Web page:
A drone circled the hospital, spying on the stream of ambulances and people entering. The drone left and returned. Soon after, a warplane attacked the hospital.

By April 5, Pentagon planners began developing military options for discussion by the National Security Council, top Pentagon officials and the president.

Four hours after Trump made the call to attack Thursday, 59 Tomahawk land-attack missiles launched from destroyers in the eastern Mediterranean Sea. Each one hit its mark, the officers said.

Russian Defense Ministry spokesman Maj. Gen. Igor Konashenkov said six Syrian jets were destroyed but the air base's runway was intact. He said “the combat efficiency of the U.S. strike was very low" and 23 of the 59 missiles fired by the United States reached the base. "The place of the fall of the other missiles is unknown," Konashenkov said, according to Russia's TASS news agency.

The senior military officers flatly rejected that assessment, saying all 59 cruise missiles struck their targets, destroying an estimated 20 aircraft, hangars and other facilities at the airfield.

Syria: U.S. now a partner of ISIS

The Syrian army said the missile strikes made the United States a “partner” of the Islamic State, Jabhat al-Nusra and other terrorist organizations.

Assad allies Russia and Iran also condemned the U.S. strikes, saying they violated international law.

"It is an act of aggression under a completely far-fetched pretext," Russian Foreign Minister Sergey Lavrov said Friday, according to TASS. "This is reminiscent of the situation in 2003, when the U.S. and the U.K., along with some of their allies, invaded Iraq without the consent of the U.N. Security Council and in violation of international law."

It's unclear how much the Kremlin knew about the U.S. strikes before they happened. The Kremlin said it received advance warning from the United States about the strikes.

“No contacts were made with Moscow, with President Putin," Tillerson said late Thursday. “There were no discussions or prior contacts, nor have there been any since the attack, with Moscow.”

But there were certainly military-to-military communications with Russian forces in the region, under a process known as "de-confliction." That hotline was set up during the Obama administration to ensure that U.S. and Russian forces don't accidentally clash when taking action against Islamic State targets.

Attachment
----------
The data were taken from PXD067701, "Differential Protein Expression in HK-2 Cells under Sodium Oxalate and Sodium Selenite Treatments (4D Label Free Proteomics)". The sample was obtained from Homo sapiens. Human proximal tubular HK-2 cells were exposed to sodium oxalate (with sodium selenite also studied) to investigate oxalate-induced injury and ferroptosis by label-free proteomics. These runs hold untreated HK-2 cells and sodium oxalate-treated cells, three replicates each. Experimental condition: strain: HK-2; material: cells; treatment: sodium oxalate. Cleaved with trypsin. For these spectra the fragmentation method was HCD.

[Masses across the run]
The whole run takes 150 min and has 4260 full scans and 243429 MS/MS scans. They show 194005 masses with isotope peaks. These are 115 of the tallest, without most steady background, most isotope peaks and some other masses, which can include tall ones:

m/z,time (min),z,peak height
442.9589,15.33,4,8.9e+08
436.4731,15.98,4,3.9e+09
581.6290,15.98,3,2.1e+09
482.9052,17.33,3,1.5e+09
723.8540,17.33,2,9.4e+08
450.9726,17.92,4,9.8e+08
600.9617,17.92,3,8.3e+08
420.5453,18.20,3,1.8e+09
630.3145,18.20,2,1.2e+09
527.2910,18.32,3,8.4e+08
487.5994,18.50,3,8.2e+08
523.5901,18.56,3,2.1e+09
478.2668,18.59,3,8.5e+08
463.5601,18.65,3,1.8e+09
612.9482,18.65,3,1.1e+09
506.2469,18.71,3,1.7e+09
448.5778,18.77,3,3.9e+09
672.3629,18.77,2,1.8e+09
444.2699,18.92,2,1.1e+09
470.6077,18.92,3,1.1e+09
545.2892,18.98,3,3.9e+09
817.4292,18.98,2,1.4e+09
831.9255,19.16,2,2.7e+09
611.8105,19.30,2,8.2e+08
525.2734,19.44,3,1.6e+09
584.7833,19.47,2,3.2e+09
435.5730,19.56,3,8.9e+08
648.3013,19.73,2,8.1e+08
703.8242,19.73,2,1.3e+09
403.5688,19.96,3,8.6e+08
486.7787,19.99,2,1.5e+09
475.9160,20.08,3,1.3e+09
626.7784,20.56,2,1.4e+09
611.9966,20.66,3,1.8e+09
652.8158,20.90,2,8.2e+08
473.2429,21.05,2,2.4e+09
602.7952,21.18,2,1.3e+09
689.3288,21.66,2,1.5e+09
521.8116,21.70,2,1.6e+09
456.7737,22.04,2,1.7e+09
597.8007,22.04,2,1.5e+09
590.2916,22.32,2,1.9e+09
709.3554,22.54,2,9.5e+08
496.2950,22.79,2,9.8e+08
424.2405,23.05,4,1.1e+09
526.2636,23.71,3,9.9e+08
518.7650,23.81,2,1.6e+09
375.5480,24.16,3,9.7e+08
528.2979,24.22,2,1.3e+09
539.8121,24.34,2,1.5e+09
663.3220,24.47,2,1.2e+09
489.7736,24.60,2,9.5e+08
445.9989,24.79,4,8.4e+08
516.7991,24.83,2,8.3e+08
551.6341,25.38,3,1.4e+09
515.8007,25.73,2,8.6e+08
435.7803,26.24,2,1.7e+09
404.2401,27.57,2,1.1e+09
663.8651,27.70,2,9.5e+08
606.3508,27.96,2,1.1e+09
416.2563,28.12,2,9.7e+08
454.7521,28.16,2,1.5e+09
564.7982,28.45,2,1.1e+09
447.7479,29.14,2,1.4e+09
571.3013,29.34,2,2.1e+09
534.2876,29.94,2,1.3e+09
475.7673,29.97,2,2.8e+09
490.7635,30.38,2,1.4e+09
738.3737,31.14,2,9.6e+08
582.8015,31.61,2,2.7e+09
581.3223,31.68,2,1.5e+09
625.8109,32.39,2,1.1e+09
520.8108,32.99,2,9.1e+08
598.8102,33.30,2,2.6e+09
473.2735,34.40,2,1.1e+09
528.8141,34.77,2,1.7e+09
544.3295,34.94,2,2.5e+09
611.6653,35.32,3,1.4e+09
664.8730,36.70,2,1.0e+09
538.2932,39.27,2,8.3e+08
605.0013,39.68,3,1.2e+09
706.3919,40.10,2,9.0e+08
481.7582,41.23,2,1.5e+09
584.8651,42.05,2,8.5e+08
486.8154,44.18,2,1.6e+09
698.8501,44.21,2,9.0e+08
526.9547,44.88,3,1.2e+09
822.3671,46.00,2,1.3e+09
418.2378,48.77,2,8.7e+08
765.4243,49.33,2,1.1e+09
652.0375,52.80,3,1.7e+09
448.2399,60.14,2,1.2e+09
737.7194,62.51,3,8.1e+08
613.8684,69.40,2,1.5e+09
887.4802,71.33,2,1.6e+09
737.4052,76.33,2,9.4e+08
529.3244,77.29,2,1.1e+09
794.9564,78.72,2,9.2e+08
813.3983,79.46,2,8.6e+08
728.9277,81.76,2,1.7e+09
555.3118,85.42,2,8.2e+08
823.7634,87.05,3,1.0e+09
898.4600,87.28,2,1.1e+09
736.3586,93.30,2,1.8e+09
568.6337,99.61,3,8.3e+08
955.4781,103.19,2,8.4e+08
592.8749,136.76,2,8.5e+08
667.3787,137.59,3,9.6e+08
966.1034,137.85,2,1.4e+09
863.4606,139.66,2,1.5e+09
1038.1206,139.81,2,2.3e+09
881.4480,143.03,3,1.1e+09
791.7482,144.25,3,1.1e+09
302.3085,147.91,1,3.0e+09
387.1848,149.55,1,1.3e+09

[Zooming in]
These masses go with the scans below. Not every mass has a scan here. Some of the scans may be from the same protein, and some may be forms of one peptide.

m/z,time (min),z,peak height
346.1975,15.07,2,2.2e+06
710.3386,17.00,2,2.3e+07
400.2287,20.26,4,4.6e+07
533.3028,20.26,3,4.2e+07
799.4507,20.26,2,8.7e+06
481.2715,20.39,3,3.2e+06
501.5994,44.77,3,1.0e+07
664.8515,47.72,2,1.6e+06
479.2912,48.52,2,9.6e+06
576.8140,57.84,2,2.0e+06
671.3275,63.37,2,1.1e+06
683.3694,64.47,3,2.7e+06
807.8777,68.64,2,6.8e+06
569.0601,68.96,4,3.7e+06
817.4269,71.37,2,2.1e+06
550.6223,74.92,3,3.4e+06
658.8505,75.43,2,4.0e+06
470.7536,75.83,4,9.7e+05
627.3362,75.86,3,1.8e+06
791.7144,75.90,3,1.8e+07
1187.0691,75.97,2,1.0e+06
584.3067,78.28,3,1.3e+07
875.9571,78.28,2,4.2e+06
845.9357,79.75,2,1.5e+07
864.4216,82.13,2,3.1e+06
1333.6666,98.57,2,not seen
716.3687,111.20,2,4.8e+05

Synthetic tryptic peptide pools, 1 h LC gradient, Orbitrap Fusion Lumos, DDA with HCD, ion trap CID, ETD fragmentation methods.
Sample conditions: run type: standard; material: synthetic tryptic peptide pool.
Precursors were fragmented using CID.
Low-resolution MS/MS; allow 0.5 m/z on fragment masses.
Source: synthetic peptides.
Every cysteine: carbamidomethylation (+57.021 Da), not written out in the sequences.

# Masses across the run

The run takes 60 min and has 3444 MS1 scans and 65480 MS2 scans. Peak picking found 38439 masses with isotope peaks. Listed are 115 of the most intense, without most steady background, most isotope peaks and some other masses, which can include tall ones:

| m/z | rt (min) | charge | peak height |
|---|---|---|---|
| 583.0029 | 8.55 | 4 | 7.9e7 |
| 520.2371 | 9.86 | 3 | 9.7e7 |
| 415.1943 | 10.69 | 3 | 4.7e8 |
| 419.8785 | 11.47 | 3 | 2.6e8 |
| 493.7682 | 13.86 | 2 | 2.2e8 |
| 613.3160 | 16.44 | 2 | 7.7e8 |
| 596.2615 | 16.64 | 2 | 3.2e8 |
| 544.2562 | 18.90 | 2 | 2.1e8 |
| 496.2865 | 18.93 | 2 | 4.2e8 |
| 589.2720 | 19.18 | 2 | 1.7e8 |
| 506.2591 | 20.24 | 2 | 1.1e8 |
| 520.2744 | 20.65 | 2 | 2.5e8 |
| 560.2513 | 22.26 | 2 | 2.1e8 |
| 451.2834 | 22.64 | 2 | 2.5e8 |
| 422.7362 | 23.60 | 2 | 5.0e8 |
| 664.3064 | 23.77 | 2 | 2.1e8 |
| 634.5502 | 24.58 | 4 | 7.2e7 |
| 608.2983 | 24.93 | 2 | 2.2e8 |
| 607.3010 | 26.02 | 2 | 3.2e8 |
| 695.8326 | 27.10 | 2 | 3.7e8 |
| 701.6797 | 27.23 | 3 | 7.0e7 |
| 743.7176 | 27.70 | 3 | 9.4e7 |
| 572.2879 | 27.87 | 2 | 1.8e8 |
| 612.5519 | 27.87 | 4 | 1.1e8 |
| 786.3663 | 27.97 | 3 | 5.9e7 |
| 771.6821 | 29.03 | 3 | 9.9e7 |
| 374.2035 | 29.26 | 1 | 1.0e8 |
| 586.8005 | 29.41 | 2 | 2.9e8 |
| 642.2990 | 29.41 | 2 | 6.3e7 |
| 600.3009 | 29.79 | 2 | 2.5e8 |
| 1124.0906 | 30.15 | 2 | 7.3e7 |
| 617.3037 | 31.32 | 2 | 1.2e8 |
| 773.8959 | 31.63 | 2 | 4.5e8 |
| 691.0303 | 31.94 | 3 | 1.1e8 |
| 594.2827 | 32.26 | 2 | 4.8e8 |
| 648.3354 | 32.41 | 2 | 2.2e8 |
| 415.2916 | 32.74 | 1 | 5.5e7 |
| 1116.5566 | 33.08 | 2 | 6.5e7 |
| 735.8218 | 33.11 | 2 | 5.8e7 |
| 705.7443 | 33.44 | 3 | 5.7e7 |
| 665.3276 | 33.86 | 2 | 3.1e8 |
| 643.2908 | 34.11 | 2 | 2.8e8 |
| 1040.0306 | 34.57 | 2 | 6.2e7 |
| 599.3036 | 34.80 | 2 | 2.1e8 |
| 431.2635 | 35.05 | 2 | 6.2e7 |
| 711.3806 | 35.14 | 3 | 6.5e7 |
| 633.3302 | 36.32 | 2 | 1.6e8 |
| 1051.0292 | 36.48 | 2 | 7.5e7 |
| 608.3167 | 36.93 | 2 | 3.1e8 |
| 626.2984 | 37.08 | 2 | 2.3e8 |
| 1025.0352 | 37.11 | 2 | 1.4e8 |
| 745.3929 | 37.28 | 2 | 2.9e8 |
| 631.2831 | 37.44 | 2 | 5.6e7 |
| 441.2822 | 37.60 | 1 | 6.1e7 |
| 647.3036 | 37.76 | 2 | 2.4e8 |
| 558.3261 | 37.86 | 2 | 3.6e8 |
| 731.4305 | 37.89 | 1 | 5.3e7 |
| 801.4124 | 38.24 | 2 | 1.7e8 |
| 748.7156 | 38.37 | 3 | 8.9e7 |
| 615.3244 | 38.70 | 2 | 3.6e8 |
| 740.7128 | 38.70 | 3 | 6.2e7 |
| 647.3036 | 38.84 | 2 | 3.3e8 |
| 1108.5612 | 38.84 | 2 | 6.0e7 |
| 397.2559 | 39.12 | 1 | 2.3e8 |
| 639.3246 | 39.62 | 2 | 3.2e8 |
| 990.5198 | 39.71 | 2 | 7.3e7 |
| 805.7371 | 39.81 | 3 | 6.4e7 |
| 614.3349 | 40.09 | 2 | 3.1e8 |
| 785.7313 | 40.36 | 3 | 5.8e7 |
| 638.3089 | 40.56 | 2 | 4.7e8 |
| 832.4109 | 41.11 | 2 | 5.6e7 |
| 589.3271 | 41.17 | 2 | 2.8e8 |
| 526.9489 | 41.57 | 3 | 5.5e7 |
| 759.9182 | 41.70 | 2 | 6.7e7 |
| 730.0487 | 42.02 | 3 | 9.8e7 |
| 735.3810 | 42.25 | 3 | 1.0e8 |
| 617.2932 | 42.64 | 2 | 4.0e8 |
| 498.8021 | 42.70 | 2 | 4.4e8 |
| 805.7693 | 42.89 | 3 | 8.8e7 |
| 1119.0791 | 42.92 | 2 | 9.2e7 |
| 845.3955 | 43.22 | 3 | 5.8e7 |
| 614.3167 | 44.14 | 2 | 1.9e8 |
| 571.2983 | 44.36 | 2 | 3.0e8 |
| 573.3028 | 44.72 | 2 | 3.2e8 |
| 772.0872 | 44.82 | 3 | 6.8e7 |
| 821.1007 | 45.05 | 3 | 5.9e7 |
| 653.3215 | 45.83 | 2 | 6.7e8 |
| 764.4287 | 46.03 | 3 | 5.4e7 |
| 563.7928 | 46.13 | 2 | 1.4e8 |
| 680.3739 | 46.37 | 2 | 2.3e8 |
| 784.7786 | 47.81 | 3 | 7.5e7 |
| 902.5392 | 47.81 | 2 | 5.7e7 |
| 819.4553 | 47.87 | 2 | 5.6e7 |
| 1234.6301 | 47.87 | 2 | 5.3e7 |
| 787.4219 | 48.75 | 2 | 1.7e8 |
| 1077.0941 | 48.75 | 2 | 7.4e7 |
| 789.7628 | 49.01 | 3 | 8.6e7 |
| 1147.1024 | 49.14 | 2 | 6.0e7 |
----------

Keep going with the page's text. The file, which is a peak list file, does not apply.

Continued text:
Despite Thursday's action, Russia agreed to maintain that hotline, the two Defense officials said.

Konashenkov said Russia will help Syria strengthen its air defenses to help “protect the most sensitive Syrian infrastructure facilities," the Associated Press reported.

Iran said the U.S. action was "dangerous, destructive and violates the principles of international law.”

Iran’s Foreign Ministry spokesman, Bahram Ghasemi, said Iran condemned the strikes, “regardless of the perpetrators and the victims” of the chemical weapons attack and warned that the attack would “strengthen terrorists” and add to “the complexity of the situation in Syria and the region,” according to the semiofficial ISNA news agency.

Russia claimed the deaths Tuesday were caused by a Syrian strike on a terrorist chemical weapons facility, but the United States, other nations and human rights groups rejected that argument as baseless.

The 59 missiles, fired from the destroyers USS Porter and Ross in the eastern Mediterranean Sea, targeted the Shayrat Airfield in Homs province where Syria based warplanes used in the chemical attack, according to Navy Capt. Jeff Davis, a Pentagon spokesman. The missiles destroyed aircraft, hardened hangars, ammunition supply bunkers, air defense systems and radar at the base.

"As always, the U.S. took extraordinary measures to avoid civilian casualties and to comply with the Law of Armed Conflict.  Every precaution was taken to execute this strike with minimal risk to personnel at the airfield," Davis said in a statement.

The Syrian army said the United States struck the air base without determining what happened or who was responsible for the chemical attack, which “sends wrong messages to the terrorist organizations that would embolden them further to use chemical weapons in the future every time they suffer heavy losses in the battlefield," SANA reported.

Russian presidential spokesman Dmitry Peskov said Vladimir Putin believed that Washington’s “total disregard for the use of chemical weapons by terrorists only exacerbates the situation significantly.”

"Putin also sees the strikes on Syria by the U.S. as an attempt to divert the attention of the international community from numerous civilians casualties in Iraq. Washington’s move impairs the Russian-U.S. relations, which are in a deplorable state, substantially," Peskov said, according to TASS.

Gregory Korte reported from Palm Beach, Fla. and Jane Onyanga-Omara reported from London.

© 2017 USATODAY.COM